Well-intentioned holiday gift-giving means there will be plenty of holiday returns. While shoppers used to head back to the stores to exchange those presents for something they really want, many will be sending their returns back the way they were purchased: through e-commerce channels.
Americans return more than $260 billion in goods each year, according to data provided by Optoro, a logistics company that helps retailers with returns and excess inventory. Nearly a quarter of those returns occur over the holidays, for a total of $69 billion in merchandise. Last year, about 80% of consumers who returned items returned clothing and accessories, according to a recent Optoro survey.
E-commerce has made it easy for consumers to be indecisive without financial consequence — at least for the shopper. For retailers, it is a different story. Free shipping and returns aren’t just about the cost of getting things from one place to another.
“Items need to be removed and inspected, people opening the boxes have to have additional training on quality control,” said Brandon Levey, chief executive of Stitch Labs, an inventory management software company. “If it is too damaged they need to write it off. The delay of getting something back could impact inventory. All these things add to cost.”
Now retailers have to find ways to reel in the price of a perk that customers have come to take for granted.
Rob Taylor, CEO of Convey, a company that is focused on customer deliveries, recommends three key steps to helping retailers successfully complete return transactions while saving some cash. First, make starting a return as easy as possible, which usually means kicking off the process online. Second, help consumers track both the return and the refund. And third, especially for large packages, choose the best carrier for the job, which will keep costs low and limit damages.
“By optimizing the carrier decision, our clients have seen an average 22% cost savings on large item returns,” said Taylor, in an emailed comment to MarketWatch on Tuesday.
IHL Group, a research and advisory firm serving the retail and hospitality industries, tallied $642.6 billion in world-wide returns in research published in 2015. Reasons range from defects or poor quality ($162 million) to wrong sizing ($62.4 billion), buyer’s remorse ($88.7 billion) and return fraud ($28.2 billion).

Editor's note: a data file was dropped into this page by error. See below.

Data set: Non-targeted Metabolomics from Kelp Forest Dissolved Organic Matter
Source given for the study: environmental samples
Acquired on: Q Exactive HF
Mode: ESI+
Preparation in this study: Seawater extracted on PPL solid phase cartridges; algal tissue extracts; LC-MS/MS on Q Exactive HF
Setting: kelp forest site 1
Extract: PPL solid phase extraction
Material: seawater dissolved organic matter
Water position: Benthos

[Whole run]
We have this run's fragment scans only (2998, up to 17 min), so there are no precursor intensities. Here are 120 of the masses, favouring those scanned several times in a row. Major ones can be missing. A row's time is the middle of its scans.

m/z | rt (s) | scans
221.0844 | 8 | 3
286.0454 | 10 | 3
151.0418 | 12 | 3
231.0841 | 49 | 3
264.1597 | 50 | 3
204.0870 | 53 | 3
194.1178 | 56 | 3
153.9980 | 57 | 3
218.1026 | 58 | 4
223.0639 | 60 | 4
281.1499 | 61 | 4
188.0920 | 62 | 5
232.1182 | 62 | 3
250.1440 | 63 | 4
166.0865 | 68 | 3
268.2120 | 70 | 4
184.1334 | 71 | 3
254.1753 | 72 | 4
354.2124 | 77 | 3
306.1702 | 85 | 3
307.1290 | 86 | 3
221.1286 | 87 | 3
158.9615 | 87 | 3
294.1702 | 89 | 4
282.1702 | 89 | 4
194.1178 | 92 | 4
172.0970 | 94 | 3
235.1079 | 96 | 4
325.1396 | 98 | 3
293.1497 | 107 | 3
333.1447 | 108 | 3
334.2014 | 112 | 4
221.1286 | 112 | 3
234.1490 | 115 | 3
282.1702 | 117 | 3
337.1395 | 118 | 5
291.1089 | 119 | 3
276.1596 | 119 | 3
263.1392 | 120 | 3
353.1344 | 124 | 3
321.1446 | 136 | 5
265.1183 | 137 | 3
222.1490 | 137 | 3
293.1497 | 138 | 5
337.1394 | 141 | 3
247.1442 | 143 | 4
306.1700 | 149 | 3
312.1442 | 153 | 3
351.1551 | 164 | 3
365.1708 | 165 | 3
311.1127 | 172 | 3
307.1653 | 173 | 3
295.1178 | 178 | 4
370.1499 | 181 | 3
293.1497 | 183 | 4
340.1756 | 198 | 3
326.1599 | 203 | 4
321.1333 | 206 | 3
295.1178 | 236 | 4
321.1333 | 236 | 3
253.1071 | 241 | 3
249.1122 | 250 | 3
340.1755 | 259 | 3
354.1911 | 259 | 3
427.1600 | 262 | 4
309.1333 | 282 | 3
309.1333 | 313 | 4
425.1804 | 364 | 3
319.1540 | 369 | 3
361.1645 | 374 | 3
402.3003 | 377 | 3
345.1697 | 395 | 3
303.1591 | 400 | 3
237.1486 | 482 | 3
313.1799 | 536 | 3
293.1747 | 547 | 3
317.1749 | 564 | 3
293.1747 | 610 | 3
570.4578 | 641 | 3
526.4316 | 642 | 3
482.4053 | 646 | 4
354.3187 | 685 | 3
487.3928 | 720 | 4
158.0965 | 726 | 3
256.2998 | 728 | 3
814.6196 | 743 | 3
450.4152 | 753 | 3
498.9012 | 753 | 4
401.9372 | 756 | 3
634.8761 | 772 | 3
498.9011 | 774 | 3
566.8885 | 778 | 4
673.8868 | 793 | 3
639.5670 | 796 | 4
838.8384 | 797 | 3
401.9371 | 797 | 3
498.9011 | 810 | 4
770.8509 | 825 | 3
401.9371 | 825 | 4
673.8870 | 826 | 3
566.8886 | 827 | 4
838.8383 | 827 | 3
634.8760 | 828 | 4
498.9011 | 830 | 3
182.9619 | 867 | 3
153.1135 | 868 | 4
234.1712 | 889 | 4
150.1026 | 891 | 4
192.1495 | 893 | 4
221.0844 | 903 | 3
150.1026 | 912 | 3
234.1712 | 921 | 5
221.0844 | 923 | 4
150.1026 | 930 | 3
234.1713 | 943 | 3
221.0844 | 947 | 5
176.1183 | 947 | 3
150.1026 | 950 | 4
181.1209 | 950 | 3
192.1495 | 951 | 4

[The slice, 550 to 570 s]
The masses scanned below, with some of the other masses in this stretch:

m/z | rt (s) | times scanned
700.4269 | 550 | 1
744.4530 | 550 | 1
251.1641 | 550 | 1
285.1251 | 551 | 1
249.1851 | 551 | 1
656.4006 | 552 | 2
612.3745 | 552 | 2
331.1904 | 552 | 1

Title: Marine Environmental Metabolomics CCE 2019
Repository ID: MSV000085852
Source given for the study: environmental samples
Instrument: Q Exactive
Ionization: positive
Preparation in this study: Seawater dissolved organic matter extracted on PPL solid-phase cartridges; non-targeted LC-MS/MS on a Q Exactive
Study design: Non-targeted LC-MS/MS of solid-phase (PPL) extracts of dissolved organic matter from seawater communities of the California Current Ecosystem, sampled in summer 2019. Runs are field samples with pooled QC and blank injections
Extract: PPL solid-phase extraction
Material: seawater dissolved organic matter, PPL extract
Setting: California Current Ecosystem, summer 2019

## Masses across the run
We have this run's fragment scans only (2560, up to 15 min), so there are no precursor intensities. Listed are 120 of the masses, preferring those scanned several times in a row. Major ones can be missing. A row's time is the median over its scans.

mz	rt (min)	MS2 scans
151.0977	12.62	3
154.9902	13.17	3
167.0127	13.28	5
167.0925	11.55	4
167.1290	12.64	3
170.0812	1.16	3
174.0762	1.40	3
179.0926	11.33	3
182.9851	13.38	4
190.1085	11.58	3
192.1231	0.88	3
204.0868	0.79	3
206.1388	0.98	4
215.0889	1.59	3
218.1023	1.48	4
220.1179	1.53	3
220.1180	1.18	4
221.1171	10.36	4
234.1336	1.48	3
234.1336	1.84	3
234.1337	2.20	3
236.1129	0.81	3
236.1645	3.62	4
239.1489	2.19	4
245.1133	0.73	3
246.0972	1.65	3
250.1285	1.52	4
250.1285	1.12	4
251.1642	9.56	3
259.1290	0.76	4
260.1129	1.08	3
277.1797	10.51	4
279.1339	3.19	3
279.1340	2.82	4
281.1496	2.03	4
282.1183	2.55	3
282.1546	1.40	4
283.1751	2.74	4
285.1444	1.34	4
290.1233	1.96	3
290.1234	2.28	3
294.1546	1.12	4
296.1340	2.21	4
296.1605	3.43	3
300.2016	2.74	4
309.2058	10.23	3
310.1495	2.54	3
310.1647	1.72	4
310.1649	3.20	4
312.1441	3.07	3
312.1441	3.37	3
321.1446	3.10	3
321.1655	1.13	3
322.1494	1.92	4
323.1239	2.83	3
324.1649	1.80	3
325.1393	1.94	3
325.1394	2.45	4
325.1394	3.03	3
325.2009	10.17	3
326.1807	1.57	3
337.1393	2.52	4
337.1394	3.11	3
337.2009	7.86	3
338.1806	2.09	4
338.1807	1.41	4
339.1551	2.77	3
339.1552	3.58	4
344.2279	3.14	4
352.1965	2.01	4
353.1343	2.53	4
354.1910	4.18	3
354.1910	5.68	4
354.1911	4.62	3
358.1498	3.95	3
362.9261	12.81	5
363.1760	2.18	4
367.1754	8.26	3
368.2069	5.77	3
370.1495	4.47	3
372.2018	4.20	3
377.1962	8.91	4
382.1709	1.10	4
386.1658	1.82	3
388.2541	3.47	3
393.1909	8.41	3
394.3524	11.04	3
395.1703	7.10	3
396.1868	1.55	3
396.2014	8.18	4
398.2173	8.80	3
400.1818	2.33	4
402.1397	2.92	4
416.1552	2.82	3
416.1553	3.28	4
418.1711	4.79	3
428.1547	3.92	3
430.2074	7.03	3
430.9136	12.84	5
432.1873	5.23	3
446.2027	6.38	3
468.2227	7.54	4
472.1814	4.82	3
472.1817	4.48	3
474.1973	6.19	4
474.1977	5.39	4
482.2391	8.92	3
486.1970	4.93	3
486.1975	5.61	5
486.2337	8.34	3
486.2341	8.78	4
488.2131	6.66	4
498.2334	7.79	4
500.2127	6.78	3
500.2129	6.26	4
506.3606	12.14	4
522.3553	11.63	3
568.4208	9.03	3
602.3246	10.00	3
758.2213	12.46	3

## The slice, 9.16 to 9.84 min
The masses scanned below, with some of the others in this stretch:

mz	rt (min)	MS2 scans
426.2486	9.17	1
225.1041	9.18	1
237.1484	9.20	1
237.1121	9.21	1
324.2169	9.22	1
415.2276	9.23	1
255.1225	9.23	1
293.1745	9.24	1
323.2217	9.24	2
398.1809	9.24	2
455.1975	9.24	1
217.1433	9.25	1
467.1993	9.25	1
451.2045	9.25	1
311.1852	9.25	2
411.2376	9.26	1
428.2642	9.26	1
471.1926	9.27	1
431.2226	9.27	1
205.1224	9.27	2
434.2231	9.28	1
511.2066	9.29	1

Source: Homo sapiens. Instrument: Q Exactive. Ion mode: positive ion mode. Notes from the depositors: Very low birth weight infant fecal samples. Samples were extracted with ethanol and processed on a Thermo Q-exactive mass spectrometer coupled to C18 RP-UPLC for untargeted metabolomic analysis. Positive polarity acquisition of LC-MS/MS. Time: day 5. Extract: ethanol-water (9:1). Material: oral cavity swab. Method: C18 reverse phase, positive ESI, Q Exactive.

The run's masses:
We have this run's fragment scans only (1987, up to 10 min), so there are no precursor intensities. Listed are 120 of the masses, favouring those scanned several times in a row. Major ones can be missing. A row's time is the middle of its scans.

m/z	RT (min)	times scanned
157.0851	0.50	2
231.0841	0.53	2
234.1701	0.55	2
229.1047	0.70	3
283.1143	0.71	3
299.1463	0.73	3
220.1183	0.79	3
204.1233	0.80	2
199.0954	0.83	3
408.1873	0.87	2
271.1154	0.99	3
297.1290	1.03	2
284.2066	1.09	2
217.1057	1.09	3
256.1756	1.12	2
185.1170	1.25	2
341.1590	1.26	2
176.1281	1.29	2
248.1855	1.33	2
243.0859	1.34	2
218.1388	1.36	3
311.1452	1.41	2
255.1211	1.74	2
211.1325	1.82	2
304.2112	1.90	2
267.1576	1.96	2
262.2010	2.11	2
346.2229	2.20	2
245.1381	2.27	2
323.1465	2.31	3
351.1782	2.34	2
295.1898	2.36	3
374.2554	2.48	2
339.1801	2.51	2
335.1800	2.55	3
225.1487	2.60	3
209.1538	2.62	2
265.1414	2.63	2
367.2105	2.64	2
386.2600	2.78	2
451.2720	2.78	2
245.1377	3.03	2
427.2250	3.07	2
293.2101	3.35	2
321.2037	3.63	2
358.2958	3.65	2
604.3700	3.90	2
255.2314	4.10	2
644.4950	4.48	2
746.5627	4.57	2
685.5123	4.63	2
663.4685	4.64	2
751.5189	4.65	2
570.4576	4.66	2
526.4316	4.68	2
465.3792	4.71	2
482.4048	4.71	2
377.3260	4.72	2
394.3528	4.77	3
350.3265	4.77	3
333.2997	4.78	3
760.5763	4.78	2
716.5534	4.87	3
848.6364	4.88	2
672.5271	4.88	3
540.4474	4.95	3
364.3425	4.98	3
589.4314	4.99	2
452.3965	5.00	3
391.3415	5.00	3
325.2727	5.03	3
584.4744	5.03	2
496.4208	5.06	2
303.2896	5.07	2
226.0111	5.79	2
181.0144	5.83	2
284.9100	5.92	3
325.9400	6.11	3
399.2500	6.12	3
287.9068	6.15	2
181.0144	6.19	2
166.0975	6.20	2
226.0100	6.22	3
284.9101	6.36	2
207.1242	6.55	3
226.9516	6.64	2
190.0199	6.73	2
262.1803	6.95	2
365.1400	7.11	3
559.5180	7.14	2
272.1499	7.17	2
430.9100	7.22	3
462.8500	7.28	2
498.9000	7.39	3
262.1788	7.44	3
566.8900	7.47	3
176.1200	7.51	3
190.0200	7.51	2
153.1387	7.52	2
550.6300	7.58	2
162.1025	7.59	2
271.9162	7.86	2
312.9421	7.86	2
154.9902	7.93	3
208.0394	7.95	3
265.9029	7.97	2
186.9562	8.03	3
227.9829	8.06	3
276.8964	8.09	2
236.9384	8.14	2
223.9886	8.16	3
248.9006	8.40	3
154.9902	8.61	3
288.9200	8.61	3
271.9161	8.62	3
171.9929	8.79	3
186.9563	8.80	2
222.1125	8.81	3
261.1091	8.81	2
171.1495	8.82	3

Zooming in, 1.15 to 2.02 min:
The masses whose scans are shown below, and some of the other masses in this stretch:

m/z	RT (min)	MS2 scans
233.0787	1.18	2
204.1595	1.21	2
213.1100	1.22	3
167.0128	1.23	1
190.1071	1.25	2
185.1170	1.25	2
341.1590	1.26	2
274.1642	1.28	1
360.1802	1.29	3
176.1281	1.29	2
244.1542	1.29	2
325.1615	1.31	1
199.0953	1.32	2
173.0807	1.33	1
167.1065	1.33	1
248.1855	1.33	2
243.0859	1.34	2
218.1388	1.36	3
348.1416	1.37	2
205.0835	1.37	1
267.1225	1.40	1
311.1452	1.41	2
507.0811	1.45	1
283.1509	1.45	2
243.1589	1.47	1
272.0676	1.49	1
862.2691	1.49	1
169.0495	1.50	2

The mountain of returns, along with out-of-stocks and overstocks plaguing retailers have given rise to what IHL Group calls a “ghost economy.”
Retailers who sell exclusively online such as giant Amazon.com Inc.AMZN, -0.54% are typically initially focused on acquiring customers, and without feeling pressure to be profitable immediately, have tended to offer pricey perks.
“The fact that they lost money was irrelevant,” said Antony Karabus, the chief executive of HRC Advisory, a retail consultancy. “Traditional retailers felt they had to match that. I don’t think they realized the implications of this free return policy. It was all about the customer rather than how much this was going to cost.”
“Retailers cannot afford it,” said Karabus. “It’s not sustainable.”
One solution is to reconfigure fulfillment centers to better handle returns, which would also come with a price tag. Technology upgrades would also help.
One other option is to change the rules. Many retailers are trying to challenge Amazon on its terms, rather than by making the most of the advantage they have: brick-and-mortar stores, said HRC’s Karabus. In-person customer service is an advantage that can’t be replicated online.
Retailers can change consumer expectations, by setting a deadline for returns, for example,and levying a surcharge for items received after that date.
However, retailers have “got to be very careful with modifying the rules,” said Karabus. Customers are unlikely to quietly accept that once-free services will come at a charge.
It may be better to be more strategic about services going forward.
“Be mindful of additional services you offer to the consumer, particularly when you mix online and offline,” said Stitch Labs’ Levey, who notes that even offering the option to buy online, pick up in-store comes with its own set of inventory issues.
“Over the next few years, there’s going to have to be a rebalancing of consumer expectations and what these companies can provide,” he said.
This article originally appeared in MarketWatch on December 21, 2016.